The Elegance of Slow

Living courageously is choosing to find, notice, cultivate, and savor the good RIGHT here in our everyday lives! 

~  Lisa,


I feel like the Universe is trying to tell me something this week – about the value of mindfulness , and truly experiencing and enjoying the present moment.

It started with a surprising conversation with my brother over a copy of “Zen Mind, Beginners Mind”.

And followed on with:

A beautiful experience yesterday holding an injured bird, and tenderly stroking it and whispering to it.

A wonderful recent blog post by Lisa at the The Barefoot Barn.  Her blog post touched me very deeply.  It was about finding the good in every day life.  As she said in her post:  

“This is EXACTLY when we need to PAUSE.  To stop right in that moment you feel a tightness coming across your chest.  And soften.  Looooook fooooor the gooooooood.  It’s right here.  In your everyday life.  This is where the magic is — right here in the messiness of our ordinary day.  Put down your cell phone.  Let the dinner-making be for a bit.  Pull out a popsicle if you need to!  And hold your little one – your toddler or teenager – and look at them!  Look at them with regard and love.”


And then today, listening to a dharma talk by Gil Fronsdal, and the 4 Foundations of Mindfulness.

So many wonderful reminders to just stop and notice the present moment.

To pause, and breathe and reflect.

It’s especially a great reminder for me to just slow down.  

These days society exemplifies busyness and multitasking.  The more you do, the more you achieve, the more you can juggle, the better a person you are – apparently.

I am taking a stand against this common misconception.

I am going to slow down.  

Life goes by too quickly.  My son will be a teenager before I know it.  And I don’t want to look back and regret the time I didn’t spend with him.

I’m going to enjoy the luxury of sitting and chatting to him while he has his bath.  Instead of rushing around washing the dishes and folding clothes.

I am going to pause and see – really see – the people I am speaking to.  Instead of stopping for a rushed hello as I race off to my next destination.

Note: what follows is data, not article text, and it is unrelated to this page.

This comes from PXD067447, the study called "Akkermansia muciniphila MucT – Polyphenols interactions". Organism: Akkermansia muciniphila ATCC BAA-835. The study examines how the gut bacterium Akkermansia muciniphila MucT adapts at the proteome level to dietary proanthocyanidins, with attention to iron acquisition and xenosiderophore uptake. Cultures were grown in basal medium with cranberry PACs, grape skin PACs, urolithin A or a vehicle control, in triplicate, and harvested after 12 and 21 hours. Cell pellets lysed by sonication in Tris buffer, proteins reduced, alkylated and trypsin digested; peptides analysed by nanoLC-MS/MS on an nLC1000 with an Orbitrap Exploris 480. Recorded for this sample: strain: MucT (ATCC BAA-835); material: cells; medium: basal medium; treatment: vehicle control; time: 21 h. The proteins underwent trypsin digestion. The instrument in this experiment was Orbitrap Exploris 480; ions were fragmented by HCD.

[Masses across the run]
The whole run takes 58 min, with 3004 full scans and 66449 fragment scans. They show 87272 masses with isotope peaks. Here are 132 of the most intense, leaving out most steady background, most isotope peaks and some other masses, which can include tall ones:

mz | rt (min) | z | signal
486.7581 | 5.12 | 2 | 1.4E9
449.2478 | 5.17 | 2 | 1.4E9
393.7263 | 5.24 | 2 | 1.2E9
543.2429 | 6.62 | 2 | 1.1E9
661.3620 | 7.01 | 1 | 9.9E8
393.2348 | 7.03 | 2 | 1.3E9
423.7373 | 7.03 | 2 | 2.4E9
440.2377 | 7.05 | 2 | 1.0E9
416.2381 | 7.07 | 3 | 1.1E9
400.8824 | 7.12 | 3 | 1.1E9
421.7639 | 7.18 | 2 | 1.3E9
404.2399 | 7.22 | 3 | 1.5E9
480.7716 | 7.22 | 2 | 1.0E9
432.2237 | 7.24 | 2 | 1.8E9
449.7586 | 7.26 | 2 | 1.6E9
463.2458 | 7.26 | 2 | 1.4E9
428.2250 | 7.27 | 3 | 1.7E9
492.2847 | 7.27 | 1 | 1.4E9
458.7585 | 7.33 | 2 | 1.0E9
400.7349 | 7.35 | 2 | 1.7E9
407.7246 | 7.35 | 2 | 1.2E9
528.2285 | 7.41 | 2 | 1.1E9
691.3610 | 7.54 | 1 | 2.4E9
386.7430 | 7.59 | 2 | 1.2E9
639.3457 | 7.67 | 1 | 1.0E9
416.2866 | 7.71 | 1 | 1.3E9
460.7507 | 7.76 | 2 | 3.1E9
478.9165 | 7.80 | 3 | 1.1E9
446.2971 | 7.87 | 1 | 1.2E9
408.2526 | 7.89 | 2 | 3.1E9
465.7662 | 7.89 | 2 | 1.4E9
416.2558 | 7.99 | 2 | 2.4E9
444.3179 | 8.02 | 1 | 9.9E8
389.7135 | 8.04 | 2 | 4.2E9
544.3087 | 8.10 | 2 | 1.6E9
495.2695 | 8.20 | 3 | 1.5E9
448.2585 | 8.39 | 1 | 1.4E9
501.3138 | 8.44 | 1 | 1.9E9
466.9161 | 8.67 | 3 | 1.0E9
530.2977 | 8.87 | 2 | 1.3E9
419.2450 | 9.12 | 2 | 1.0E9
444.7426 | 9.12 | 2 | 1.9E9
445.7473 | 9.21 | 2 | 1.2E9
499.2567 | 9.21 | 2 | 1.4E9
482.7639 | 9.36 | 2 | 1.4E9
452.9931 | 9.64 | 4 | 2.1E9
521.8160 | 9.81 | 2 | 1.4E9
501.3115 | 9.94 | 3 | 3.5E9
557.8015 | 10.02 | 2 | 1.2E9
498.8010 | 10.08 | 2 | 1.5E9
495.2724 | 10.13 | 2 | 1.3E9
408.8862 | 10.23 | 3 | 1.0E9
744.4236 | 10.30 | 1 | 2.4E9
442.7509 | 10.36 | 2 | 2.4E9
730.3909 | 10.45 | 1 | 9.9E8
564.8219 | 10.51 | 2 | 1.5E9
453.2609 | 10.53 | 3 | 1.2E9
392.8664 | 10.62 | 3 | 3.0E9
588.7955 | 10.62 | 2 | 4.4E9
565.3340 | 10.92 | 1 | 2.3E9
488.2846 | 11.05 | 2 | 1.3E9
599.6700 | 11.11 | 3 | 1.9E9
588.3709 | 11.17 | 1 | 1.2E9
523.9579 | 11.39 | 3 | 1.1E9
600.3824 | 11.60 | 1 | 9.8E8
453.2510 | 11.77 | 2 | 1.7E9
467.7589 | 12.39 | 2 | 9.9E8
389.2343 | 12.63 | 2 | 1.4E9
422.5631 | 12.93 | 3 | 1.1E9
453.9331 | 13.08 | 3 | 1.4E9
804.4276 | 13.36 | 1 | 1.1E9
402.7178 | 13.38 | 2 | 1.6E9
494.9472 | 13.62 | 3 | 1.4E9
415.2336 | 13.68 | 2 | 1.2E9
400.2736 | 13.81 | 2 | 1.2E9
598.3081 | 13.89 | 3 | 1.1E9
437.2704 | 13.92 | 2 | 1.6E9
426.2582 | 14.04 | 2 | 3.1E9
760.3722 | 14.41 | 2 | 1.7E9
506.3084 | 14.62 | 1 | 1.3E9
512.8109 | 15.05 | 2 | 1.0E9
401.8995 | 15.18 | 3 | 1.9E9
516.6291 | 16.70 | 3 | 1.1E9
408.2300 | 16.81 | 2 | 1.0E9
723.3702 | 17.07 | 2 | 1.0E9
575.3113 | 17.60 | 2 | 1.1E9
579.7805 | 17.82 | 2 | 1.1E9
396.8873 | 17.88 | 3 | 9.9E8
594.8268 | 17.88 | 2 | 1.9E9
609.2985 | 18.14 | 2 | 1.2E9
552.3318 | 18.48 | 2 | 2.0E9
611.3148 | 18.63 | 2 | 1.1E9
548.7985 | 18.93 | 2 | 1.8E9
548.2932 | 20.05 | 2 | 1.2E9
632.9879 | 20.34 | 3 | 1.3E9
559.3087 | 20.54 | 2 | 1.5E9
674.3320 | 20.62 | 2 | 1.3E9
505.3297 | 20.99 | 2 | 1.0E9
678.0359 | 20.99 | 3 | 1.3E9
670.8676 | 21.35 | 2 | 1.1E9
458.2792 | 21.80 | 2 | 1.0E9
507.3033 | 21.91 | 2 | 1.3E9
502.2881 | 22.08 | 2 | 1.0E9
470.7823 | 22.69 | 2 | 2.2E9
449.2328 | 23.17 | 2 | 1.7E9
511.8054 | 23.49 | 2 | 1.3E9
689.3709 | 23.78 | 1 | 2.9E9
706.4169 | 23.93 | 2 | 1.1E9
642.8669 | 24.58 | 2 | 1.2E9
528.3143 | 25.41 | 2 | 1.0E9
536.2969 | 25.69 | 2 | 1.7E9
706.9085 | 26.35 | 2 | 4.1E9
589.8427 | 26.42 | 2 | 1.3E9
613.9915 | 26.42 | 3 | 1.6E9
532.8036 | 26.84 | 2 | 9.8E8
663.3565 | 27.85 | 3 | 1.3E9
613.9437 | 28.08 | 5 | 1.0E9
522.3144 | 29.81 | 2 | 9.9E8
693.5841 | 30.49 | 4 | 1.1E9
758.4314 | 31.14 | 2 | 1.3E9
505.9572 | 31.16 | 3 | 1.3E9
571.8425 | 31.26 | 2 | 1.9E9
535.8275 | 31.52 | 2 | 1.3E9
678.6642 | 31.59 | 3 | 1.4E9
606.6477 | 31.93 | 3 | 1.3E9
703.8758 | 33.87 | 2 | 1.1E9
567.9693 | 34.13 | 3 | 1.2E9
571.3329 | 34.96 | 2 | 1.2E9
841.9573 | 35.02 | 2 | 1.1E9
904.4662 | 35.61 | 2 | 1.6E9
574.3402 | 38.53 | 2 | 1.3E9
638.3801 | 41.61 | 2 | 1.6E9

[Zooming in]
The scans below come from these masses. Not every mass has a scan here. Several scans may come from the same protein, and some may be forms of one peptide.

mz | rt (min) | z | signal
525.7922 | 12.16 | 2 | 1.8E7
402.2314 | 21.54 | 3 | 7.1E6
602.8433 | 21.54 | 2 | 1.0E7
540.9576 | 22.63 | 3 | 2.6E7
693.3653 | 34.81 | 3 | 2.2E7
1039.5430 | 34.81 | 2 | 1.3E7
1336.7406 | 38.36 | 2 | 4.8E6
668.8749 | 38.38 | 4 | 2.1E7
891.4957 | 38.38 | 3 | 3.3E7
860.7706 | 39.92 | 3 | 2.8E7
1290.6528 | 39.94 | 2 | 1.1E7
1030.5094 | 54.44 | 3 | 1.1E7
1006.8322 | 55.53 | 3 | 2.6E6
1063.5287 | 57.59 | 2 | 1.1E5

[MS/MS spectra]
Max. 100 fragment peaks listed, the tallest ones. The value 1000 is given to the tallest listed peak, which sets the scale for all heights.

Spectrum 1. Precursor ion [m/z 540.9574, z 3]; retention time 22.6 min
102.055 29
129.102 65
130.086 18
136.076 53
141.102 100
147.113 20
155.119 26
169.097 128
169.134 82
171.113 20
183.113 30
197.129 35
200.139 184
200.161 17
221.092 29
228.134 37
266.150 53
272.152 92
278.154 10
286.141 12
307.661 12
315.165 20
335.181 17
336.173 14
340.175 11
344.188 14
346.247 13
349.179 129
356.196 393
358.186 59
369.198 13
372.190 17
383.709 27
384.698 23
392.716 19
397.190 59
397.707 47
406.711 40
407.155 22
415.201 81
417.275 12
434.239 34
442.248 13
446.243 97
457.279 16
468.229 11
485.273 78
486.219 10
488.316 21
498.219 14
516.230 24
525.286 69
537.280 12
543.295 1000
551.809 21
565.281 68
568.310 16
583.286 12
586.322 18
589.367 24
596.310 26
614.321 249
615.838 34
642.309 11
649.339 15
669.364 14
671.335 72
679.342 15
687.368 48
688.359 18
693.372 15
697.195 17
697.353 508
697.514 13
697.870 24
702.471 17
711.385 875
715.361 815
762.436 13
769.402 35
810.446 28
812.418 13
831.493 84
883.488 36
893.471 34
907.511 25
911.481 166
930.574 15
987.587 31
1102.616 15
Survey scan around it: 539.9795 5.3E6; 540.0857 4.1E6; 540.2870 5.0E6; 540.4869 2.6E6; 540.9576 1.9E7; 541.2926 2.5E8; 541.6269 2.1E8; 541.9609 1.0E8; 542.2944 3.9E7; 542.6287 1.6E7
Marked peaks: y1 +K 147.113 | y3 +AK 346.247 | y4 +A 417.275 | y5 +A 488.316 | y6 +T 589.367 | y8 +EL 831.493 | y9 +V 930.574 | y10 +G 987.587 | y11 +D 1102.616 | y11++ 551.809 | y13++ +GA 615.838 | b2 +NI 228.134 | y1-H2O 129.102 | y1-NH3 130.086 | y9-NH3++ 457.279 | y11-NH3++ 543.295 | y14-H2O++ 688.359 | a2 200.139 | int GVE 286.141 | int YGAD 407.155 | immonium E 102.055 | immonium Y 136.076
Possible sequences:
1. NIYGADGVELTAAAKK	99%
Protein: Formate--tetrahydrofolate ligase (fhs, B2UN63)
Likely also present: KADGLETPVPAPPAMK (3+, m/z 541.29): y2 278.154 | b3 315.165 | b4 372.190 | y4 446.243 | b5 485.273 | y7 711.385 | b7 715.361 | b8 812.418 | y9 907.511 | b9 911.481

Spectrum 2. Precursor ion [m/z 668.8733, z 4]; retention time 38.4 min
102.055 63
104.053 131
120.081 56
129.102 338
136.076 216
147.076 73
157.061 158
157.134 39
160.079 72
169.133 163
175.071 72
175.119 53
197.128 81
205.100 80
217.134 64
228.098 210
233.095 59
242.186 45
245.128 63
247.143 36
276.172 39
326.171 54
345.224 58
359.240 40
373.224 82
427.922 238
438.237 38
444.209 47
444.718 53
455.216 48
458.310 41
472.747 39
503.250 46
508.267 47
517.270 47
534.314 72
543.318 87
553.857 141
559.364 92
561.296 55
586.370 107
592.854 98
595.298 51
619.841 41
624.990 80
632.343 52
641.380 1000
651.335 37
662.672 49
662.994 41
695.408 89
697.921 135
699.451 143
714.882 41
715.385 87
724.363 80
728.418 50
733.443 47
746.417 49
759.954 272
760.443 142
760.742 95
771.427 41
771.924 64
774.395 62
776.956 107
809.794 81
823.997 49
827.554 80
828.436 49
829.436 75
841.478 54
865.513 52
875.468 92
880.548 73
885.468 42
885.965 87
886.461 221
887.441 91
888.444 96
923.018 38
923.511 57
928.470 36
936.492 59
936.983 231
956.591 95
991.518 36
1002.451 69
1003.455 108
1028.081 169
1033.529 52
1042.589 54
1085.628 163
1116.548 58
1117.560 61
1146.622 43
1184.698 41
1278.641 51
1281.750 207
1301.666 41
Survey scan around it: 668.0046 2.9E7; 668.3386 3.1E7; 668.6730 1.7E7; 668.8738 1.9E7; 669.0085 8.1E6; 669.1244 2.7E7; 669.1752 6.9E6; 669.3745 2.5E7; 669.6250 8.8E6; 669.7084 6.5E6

I’m going to allow myself the luxury of a slowly drinking my tea – savouring every mouthful.

I’m going to sit and eat my dinner without distractions – no computer, no TV.  Enjoying the tastes and textures, and the comfort in a home-cooked meal.

I’m going to accomplish less, and enjoy more.

I invite you to join me in “the elegance of slow”.

Blessings, Meg


About istopforsuffering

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20 responses to “The Elegance of Slow


    Beside the drive a morning surprise
    The first shoots of this year’s crocuses
    Peeking out from under the covers
    And whispering a sleepy greeting

  2. Meg, What a gem you are to share! Brian and I have started recording little homemade videos of living and parenting mindfully. Well, wouldn’t you know…yesterday i recorded one on SLOWING DOWN. Dropping the hurry. That’s what I called it — dropping the hurry. I noticed that after leaving the Y, after getting a chance to exercise while my dad was with the kiddos, I started to rush — feeling guilty for “leaving” the kiddos etc etc (that cascade of mama guilt). Well, I just noticed this and said, “Ok, Lis, slow down. Drop the hurry. Soften.” And so I recorded that. (soon we’ll share. I’m still a bit shy, funny and ironically enough!). So so much love and light to you (and that you have IN you — that inspires me!). Love, Lisa